In Arts & Entertainment

Fantasy and science fiction through a black American lens.

Reckoning with slavery through creative writing, sci-fi and fantasy

Two important points to understand: Reckoning with the atrocities of slavery is not something Americans are good at, but it's something we must do with much more regularity. And second, fantasy fiction has long been a cove of white, pre-colonial escapism with a large amount of creative energy invested into an astounding assortment of unusual monsters and very little on character diversity.

But the works of five creators – writer Colson Whitehead, the musical outfit Clipping (comprised of Daveed Diggs, Johnathan Snipes and William Huston) and writer Rivers Solomon – have drawn inspiration from this point in our horrible history and composed beautiful stories of tragedy, sadness and loneliness, all cut with devices of fantasy and adventure, creating unique visions of alternate pasts and contemplative futures.

From a real-life, actual, underground railroad, to a race of mer-folk evolved from drowned mothers, to an outer space slave revolt, these three stories address real histories but blend them with alternate timelines and build modern fantasy by branching from real history, imagining futuristic fights for freedom through oblivion, encouraging understanding, creating empathy and inspiring compassion.

"The Underground Railroad" by Colson Whitehead

"The Underground Railroad" by Colson Whitehead follows the journey of Cora, an enslaved African, as she escapes her oppression and seeks freedom via an actual, physical, underground train. Things get more complicated when she kills a young white boy who tries to recapture her and soon discovers she's being tailed by a relentless slave catcher who had previously failed to catch Cora's mother.

This book is perhaps the least fantastical of the three (though it is no less fantastic) but the hook is that as Cora is ushered ever northward, Whitehead bends a few hundred years of the black experience timeline into one journey with stops along the line that features a different experience on every stop. Each is a new challenge to true American freedom: slavery, the black Holocaust, the Tuskegee syphilis experiments and the eugenics movement. But while the story emphasizes the brutality of such a journey, it is ultimately an inspiring tale of courage.

"The Underground Railroad" won the Pulitzer Prize for Fiction in 2017.

"Splendor & Misery" by Clipping

In this Afrofuturist album by Clipping (Daveed Diggs, Johnathan Snipes and William Hutson), we are introduced to the in-case-of-emergency instructions of a slaver's spaceship (rapped with incredible speed by Diggs) as an enslaved person, referred to as "Cargo #2331," wakes from stasis and kills the ship's crew, then jettisons into the unknown. The album subsequently follows the developing relationship between the rebel and the ship's AI and muses about escaping oppression, battling loneliness and isolation, and finding freedom in oblivion.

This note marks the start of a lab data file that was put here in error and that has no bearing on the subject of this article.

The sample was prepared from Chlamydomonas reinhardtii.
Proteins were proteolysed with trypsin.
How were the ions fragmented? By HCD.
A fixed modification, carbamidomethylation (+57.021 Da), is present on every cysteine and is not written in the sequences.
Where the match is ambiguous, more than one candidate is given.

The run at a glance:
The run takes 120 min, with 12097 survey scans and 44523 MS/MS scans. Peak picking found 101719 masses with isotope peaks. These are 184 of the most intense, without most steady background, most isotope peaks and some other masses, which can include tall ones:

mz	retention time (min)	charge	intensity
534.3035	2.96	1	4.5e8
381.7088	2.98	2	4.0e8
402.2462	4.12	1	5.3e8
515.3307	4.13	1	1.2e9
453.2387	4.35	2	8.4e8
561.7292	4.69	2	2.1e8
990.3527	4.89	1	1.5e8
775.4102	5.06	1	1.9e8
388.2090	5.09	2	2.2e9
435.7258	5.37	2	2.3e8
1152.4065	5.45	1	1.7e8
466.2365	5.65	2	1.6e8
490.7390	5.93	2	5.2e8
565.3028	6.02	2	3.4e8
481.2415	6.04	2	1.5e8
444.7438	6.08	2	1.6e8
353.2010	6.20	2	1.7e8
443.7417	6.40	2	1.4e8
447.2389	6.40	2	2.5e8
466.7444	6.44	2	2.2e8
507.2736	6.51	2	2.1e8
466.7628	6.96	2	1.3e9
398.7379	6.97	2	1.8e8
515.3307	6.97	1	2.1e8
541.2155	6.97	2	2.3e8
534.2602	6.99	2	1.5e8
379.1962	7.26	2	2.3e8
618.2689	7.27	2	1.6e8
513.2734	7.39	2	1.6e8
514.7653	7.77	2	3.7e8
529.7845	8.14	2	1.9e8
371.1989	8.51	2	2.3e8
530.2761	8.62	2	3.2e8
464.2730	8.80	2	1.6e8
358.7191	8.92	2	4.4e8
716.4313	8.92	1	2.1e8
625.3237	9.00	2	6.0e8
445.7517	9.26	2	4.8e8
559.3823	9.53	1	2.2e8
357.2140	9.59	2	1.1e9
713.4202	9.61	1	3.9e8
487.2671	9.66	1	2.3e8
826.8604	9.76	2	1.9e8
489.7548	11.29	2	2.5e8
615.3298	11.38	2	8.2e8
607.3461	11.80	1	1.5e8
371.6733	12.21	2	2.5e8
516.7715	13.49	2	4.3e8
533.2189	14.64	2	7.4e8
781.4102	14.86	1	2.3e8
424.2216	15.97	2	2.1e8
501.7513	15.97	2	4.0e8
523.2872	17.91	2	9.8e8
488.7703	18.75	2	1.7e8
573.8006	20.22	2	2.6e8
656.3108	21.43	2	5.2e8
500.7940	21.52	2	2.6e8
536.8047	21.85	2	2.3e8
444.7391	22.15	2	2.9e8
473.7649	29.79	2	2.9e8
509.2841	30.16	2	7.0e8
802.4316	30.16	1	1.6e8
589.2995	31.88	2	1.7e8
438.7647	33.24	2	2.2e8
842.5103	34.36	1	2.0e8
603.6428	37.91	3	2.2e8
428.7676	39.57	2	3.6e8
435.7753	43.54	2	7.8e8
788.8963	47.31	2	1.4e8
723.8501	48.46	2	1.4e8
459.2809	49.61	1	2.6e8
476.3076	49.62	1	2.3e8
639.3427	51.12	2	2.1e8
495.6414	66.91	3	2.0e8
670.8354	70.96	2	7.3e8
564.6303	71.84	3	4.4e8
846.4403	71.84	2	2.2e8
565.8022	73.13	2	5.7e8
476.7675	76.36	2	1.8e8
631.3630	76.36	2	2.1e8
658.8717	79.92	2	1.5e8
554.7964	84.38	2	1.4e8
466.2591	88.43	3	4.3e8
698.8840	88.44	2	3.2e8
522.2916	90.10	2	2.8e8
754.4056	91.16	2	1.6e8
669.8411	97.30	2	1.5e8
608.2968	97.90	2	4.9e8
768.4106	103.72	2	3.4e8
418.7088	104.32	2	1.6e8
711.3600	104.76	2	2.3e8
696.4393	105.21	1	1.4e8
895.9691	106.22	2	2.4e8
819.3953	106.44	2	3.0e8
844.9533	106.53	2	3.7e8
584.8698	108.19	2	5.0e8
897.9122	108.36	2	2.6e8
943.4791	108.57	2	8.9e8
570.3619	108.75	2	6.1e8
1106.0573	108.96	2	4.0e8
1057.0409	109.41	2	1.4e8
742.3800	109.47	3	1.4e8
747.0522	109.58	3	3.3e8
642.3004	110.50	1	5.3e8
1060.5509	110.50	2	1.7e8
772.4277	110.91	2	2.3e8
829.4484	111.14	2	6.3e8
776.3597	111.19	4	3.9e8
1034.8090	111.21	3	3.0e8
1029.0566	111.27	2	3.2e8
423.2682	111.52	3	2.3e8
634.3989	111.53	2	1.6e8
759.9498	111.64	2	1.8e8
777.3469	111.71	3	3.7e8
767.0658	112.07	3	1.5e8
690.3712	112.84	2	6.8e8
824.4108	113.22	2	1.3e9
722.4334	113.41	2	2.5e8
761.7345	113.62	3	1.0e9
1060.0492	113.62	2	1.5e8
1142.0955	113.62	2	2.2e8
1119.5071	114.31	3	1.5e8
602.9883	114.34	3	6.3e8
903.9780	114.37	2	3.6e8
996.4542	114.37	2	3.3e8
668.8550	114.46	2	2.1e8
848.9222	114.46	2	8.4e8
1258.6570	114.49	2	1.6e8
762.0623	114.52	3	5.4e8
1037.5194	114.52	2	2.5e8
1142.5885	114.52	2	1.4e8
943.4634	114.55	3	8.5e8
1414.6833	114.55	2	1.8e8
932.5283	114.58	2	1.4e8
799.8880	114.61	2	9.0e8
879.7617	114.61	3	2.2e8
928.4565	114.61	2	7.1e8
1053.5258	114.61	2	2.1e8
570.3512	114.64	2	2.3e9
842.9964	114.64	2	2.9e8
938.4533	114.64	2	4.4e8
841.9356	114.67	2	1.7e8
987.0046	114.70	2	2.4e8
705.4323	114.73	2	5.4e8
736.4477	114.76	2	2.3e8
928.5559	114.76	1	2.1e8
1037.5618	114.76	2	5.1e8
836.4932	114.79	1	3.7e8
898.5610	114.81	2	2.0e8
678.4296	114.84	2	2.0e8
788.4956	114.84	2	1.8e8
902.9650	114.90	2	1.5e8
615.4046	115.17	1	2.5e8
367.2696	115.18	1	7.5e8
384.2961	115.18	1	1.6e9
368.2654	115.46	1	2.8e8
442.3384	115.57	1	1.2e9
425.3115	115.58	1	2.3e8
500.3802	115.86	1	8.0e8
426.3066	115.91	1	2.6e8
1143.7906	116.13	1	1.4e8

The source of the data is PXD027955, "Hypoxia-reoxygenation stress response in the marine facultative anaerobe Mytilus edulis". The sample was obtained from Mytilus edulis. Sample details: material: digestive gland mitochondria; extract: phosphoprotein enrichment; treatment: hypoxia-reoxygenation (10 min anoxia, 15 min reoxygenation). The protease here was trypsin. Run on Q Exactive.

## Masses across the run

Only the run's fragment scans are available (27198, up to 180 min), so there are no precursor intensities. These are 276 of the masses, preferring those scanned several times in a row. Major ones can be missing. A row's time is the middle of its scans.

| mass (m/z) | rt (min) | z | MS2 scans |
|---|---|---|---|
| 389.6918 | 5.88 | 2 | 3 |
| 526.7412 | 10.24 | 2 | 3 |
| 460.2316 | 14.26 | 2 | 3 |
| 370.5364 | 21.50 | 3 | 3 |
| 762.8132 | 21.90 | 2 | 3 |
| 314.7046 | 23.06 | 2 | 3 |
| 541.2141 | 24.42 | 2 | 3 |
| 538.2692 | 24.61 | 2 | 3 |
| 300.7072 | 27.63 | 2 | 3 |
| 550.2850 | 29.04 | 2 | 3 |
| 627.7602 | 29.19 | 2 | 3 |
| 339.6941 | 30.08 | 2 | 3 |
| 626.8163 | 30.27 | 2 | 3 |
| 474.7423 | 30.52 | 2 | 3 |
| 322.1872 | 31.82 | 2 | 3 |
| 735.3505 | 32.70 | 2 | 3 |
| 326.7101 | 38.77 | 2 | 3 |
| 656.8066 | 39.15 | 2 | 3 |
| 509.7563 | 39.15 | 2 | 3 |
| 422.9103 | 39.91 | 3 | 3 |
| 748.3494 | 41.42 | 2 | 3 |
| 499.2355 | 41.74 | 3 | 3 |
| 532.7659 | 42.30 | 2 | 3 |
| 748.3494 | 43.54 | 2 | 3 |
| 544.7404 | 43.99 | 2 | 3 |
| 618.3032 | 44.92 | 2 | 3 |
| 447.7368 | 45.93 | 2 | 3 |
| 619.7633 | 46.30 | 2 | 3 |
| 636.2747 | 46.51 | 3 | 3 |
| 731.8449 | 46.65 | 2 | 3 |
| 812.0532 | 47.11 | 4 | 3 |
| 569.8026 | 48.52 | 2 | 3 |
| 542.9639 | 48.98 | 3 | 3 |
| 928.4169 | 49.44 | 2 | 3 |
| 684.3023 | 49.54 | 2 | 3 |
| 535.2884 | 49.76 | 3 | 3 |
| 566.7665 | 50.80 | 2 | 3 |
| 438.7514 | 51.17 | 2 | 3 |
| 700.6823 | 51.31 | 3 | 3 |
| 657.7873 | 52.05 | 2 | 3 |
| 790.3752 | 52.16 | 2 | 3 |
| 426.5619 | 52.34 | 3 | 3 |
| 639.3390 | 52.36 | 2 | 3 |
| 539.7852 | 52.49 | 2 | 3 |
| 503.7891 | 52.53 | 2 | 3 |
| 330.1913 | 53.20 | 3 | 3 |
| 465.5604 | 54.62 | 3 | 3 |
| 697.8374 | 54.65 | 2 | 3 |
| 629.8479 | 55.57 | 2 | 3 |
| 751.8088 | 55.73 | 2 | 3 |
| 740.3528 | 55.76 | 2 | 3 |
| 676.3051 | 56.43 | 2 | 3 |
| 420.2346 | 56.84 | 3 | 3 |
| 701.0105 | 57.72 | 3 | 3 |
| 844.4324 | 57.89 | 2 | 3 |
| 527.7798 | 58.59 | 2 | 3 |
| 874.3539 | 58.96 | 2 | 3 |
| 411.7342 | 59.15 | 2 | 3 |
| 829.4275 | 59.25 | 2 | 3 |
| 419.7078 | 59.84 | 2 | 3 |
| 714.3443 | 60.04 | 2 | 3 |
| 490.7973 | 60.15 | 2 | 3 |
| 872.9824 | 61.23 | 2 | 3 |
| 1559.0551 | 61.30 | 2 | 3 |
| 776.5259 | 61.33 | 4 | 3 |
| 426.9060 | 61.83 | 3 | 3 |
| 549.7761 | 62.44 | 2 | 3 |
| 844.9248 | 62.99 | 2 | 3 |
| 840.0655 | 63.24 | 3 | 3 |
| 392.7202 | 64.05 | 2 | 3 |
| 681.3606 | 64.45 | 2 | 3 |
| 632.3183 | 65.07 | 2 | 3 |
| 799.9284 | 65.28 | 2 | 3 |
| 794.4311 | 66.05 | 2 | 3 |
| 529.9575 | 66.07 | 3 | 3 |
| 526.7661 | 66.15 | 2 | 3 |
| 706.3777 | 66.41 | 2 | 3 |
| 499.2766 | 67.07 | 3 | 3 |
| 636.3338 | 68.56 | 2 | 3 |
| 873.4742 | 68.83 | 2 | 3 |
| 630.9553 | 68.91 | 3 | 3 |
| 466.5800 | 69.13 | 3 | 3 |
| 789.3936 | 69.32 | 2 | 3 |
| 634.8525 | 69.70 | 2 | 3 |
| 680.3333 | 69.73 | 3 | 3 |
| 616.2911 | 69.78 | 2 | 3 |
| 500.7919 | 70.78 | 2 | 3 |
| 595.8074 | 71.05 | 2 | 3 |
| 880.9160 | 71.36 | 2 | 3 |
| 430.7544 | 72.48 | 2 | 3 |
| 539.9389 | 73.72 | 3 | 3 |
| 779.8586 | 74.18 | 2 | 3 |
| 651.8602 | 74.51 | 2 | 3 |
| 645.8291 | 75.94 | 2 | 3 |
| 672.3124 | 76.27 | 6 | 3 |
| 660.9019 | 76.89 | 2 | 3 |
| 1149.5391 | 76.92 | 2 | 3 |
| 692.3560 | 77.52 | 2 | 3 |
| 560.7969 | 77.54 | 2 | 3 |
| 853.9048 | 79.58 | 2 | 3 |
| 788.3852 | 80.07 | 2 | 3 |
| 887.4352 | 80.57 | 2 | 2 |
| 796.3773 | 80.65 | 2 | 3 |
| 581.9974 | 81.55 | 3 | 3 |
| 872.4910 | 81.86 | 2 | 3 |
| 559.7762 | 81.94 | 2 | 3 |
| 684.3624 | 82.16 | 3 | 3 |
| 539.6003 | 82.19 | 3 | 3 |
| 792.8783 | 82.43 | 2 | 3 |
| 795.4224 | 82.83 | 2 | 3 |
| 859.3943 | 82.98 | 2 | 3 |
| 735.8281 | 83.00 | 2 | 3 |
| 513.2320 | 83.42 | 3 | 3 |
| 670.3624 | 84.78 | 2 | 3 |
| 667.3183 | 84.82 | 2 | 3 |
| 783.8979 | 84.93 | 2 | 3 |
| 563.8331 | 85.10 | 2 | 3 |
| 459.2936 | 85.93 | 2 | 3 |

Until this album, Clipping had been known for their blend of harsh noise, experimental electronics and rap, at times pushing the goodwill of their listeners to the edge. But their ability to tell immersive stories were always comprehensive. "Splendor & Misery" still takes advantage of using found sounds and startling noises in creative ways, but they toned down the auditory attacks, kicked out the corners of musical possibilities and, perhaps drawing from Diggs' time in "Hamilton," developed a more long-form, theatrical album structure.

"Splendor & Misery" was nominated for the 2017 Hugo Award for Best Dramatic Presentation, Short Form

"The Deep" by Rivers Solomon

"The Deep" by Rivers Solomon is another Afrofuturist story – coincidentally based on another Clipping song that imagines a society of mer-folk that had grown from the descendants of drowned African mothers who were thrown overboard by slave traders when it was discovered they were pregnant (and, therefore, a profit liability).

The main character, Yetu, is a young historian who is put in charge of maintaining the history of their pain. But it's too much for her to bear in singularity and she revolts, ultimately running into the encroaching race of "two legs" as they search for oil. The story is a thoughtful examination of cultural trauma and family dynamics.

The conception of "The Deep" developed via a winding history of artists building on top of each other, and with any luck, it won't stop here, expanding into something of a shared universe like you see in comic books. As the story goes, "This American Life" ran a podcast on the topic of Afrofuturism and, for the episode, commissioned a song by Clipping. In writing the song, the members of Clipping were inspired by the bad Drexcia, who had written music about a utopian underwater civilization in the mid-90s. After the episode ran, Rivers Solomon was then inspired to write the book. Then Clipping returned, re-inspired by the book to write more songs on the subject.

"The Deep" (the song) was nominated for a Hugo Award for "Best Dramatic Presentation – Short Form" while "The Deep" (the book) was nominated for a Hugo Award for "Best Novella."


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